Around the 5.5 mile area, I spotted my buddy Dave ahead and started to catch up.  Just before seeing him go by, his brother John was passing by heading back to the finish.  Big boost to seeing him.  John started in the wave before us with a 5 minute head start.  I knew I had work to do to try to catch him, so I gently started picking up the pace.  I passed Dave right around the turn around, and started in on the hills back to the finish.

The hills were brutal.  A lot of athletes were walking up them.  I just kept my turnover going and powered through.  At mile 9, I decided to start pushing.  I passed a lot of people those last 4 miles.  In all, I can only remember getting passed by one guy on the course, who was younger than me, and he had a good pace going.  The only other runner that passed me was a younger girl who outkicked me in the chute after I had already passed her a 1/2 mile earlier.

I had driven to the event site several times on that run course, so I knew I was getting close.  The few sprinkles that had started were more of a relief than a bother.  I was already soaked.  My feet squished when I took a step.  I got to the final climb and really pushed through that last hill, feeling relieved to see the tents and finishing chute.  I could see my family and hit my watch to see that I had easily broken 6 hours in my first 70.3 attempt.

RUN TIME:  1:53:18

     FINISH TIME:  5:46:10 (PR)

RECOVERY AND POST RACE

I knew I was spent and just wanted to walk a little.  I met up with my family and sat down in a chair.  After a few minutes I decided to head to the medical tent to see if I could get some Perform to drink, and after talking with the staff, I decided to enter and sit down.  They got me a wet towel and I put it around my neck, and started drinking the cold Perform.  Thank goodness it was Lemon-Lime flavor.  Before I knew it they had a blood pressure cuff on me and advised me that I was 100/70.  A little low, but not dead.  I told them that I had hydrated well, and had taken a salt capsule every hour.  The doctor offered an IV, but I turned it down as I was starting to come around.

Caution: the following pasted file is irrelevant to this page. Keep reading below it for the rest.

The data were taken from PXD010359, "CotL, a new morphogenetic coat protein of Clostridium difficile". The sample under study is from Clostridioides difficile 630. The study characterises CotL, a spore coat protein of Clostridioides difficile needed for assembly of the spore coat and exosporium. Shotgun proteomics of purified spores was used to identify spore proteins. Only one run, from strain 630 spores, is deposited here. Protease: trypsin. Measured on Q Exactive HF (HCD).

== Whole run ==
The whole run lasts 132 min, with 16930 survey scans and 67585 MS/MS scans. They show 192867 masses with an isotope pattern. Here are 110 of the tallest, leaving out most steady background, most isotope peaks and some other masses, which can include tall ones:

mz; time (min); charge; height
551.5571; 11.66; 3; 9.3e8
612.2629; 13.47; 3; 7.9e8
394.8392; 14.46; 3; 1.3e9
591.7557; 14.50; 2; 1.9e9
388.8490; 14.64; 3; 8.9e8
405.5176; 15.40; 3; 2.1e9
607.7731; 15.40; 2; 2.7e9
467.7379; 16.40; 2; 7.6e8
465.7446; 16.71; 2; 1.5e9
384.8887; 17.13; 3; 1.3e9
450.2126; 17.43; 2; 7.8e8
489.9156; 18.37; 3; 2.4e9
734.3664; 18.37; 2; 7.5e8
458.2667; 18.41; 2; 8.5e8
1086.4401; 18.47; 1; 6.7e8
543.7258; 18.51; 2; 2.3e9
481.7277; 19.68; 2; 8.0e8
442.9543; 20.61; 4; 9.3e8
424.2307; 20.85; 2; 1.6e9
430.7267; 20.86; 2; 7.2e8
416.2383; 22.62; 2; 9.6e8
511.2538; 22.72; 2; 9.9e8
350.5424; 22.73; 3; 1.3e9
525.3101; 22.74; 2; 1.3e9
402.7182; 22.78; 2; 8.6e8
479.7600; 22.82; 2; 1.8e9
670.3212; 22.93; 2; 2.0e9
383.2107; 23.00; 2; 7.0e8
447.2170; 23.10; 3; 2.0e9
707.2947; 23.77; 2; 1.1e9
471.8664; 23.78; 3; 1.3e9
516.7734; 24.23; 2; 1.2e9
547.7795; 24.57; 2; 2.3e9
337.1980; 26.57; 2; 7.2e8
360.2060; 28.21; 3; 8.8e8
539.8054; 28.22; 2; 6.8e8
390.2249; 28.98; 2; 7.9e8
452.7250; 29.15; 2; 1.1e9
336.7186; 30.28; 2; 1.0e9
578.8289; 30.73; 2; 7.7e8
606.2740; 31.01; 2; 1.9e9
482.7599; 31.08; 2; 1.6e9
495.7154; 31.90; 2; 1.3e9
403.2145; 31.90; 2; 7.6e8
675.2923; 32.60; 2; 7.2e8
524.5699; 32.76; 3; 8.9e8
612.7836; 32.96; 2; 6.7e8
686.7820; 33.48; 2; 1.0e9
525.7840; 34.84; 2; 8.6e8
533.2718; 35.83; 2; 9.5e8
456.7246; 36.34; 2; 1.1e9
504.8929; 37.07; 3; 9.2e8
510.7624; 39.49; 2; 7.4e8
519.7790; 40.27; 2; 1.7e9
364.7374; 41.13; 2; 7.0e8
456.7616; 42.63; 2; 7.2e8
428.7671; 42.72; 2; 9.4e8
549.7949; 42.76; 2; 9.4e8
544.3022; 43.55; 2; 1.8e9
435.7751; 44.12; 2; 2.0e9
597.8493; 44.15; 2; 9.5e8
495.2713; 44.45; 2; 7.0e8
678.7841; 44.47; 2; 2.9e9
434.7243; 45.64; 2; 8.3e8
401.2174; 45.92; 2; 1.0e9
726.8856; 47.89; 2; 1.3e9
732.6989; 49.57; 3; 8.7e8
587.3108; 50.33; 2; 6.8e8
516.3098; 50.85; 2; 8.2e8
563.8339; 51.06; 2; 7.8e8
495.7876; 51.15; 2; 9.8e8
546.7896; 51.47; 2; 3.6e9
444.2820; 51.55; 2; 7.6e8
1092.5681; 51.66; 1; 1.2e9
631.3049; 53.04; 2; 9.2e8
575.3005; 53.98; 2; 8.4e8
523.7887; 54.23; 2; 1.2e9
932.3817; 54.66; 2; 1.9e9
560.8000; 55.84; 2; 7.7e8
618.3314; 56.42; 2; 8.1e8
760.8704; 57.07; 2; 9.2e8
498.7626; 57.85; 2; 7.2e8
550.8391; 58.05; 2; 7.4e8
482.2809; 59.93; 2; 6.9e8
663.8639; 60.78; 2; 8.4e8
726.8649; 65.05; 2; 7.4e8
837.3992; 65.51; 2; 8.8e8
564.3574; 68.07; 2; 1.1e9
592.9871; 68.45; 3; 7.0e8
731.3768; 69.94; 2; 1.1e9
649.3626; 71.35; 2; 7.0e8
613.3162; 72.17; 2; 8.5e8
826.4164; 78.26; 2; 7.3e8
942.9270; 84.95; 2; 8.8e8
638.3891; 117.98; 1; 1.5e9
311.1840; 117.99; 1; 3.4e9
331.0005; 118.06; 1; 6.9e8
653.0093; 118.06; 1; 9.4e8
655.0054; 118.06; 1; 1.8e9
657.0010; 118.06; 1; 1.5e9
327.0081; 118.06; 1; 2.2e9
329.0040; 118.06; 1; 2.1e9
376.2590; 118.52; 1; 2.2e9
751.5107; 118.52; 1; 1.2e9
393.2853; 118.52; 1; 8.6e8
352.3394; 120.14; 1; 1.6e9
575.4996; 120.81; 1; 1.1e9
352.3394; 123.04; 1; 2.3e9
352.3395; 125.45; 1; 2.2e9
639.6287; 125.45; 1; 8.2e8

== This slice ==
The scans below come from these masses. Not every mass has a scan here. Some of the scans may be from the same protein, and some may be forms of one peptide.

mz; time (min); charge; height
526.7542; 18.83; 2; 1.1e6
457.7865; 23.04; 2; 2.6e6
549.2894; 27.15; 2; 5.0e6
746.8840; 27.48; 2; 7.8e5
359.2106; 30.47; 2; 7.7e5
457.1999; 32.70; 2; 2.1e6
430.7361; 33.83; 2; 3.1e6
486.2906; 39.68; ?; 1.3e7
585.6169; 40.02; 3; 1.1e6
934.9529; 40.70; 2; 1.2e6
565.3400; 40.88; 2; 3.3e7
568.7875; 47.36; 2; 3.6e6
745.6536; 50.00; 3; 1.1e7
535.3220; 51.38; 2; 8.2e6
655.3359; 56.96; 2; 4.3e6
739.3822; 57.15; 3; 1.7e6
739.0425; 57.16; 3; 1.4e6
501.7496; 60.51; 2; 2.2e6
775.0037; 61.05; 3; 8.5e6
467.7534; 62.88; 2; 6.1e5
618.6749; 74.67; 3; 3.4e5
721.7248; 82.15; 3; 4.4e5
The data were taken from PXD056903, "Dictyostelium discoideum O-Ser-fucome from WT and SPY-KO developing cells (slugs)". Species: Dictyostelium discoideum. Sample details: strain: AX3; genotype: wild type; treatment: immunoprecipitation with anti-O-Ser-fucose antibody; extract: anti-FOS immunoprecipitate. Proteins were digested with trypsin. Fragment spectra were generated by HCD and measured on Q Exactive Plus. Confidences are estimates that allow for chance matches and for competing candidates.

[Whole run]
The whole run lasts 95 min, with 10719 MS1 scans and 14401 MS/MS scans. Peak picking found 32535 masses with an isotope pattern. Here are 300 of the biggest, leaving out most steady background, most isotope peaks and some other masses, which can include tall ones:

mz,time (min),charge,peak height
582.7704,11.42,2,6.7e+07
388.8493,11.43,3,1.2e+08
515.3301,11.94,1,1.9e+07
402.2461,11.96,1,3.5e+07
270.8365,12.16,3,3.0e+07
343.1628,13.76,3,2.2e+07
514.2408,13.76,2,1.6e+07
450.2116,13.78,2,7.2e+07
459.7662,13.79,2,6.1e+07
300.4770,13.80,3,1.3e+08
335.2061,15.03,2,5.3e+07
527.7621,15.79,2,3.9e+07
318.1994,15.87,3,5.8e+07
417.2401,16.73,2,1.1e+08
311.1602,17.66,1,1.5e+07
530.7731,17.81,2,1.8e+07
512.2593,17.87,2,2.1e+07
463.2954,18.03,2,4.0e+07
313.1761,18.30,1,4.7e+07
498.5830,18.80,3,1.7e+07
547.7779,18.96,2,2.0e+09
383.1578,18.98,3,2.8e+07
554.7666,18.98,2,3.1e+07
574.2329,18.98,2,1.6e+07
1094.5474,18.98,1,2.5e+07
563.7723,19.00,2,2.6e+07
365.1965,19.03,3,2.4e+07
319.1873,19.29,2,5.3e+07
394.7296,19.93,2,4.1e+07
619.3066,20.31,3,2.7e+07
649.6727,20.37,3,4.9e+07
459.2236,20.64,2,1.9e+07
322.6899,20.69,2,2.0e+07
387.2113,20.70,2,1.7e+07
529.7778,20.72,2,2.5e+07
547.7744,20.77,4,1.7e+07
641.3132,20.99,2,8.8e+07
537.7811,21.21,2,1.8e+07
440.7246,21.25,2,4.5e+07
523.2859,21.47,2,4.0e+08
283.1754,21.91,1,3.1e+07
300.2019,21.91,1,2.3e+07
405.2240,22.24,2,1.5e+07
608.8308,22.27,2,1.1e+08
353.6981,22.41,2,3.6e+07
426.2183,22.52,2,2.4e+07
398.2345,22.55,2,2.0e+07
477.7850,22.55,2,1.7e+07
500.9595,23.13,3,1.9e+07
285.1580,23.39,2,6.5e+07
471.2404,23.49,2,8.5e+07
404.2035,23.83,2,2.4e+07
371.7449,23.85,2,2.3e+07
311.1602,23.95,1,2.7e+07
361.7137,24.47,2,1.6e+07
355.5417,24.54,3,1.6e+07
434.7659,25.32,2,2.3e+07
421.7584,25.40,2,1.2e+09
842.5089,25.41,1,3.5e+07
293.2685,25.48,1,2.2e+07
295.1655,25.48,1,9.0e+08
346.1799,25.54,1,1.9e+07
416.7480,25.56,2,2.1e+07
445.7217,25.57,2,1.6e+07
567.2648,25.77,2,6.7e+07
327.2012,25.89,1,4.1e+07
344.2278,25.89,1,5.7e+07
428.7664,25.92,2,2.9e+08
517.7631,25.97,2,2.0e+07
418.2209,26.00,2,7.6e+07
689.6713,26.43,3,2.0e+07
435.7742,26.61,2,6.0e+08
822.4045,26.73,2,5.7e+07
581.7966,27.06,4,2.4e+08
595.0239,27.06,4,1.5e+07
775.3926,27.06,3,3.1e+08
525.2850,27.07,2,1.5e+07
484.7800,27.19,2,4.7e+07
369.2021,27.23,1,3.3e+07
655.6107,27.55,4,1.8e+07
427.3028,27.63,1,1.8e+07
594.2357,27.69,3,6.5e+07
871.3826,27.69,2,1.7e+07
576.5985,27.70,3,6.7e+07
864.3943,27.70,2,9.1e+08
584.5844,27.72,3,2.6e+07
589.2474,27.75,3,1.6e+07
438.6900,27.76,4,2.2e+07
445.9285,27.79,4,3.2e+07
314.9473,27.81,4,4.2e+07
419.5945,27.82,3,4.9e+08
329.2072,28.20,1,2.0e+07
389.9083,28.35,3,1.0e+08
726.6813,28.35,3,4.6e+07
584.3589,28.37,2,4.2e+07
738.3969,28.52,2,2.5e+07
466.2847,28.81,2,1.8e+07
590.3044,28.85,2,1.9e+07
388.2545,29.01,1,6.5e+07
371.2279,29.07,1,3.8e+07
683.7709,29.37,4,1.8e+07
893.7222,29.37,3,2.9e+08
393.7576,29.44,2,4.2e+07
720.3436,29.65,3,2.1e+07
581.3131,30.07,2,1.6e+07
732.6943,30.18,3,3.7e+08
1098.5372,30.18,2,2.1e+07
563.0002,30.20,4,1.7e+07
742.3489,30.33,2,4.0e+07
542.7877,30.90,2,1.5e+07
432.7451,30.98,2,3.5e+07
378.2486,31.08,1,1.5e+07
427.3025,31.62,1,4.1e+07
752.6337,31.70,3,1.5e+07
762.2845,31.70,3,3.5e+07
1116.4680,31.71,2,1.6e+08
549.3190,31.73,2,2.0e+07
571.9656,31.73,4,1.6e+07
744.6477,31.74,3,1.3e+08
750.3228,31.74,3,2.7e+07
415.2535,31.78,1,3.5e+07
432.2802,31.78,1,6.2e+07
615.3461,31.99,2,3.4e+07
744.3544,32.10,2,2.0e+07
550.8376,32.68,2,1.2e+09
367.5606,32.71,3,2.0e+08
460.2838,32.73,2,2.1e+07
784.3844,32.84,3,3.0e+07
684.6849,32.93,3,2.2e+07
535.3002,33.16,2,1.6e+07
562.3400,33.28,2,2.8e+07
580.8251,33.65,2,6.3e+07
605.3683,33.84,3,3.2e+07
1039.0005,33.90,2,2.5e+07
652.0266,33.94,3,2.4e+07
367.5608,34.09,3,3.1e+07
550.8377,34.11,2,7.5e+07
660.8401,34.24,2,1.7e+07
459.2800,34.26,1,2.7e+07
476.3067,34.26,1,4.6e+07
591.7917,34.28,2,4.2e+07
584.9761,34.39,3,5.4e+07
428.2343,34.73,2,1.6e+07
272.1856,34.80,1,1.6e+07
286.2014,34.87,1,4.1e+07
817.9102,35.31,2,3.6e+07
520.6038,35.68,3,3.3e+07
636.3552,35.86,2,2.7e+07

Once out of the medical tent, I met my buddies who now had all finished.  We swapped stories and race recaps and ate a little from the athlete food tent.  After laying around for a while, we claimed our bikes from transition and headed back to the hotel in Anderson.

THANKS

Thanks go once again to my great family, who spent their weekend watching me do my thing.  It is truly a blessing to have such support.  The photos my wife and kids took were awesome.

Thanks also to Carla for setting up our hotel for the weekend and being such a great planner and photographer.

And finally, I know I wouldn’t have as much fun doing these tri’s without my lifelong friends, Dave and John, and also Dave’s son Alex.  I love the fun we have, and certainly the friendly competition.  Alex, being only 19 and on the U of Iowa Tri-Hawks team, will always come in first.  But with the finish order this year – John, me and Dave – we now have each had a race in which we have won.  That is pretty cool.

Another awesome triathlon experience, shared with my best buddies and family.  I am blessed.

 

Ironman Wisconsin 2013 Race Report

Note from me:  I originally posted this on a blog site called iamtri.com.  Unfortunately, that website is no longer valid, and through some magic performed by my computer knowledgeable college son, he was able to recover my posts.  I am sharing them here so that I may preserve my memories from my first Ironman.  Chris

 

2013 IRONMAN WISCONSIN Race Report

September 8, 2013

 

I AM AN IRONMAN!!!

I did it!  And surprisingly enough, I really enjoyed it!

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Okay, so it may not looked like I enjoyed it, but I actually did! Kind of a smile/cry thing going on at this point.  

 

When I started this adventure, my friends and I debated as to whether to try to do this together.  I was somewhat torn, because I felt that my experience running marathons and good training would help me race the Ironman.  And my friends seemed to prefer to be just finishers.  And then I rode the bike course.  Three flats, a broken spoke, a monumental bonk, and watching my buddies ride the course with ease on that first ride gave me a huge reality check.  I now had to respect the hills, and I made the decision then that I would train hard and race smart.  Finishing was now my goal.  And my friends would also soon see their potential.  We spent 30 weeks getting ready for September 8, 2013, and had a great time training together.  I will long remember the training as well as the race.  I’ve said over and over that the training was the hard part, the race will be the reward.  And that statement proved to be true.

Here is how I became an Ironman.

 

INTRO TO TRIATHLON/IRONMAN

My training partners, Dave and John, are my lifelong friends.  We have known each other since 1969 or so.  Dave and I went from kindergarten through college together, and his little brother John was always a shadow to us.  We spent a huge part of our youth together, so naturally, when John got an interest in triathlons, he started ingraining us with the idea of doing it with him.  As a runner, I always thought marathons and 5K races were plenty for me to handle.  And whenever I watched the Ironman on television, I would always shake my head at how that was even possible.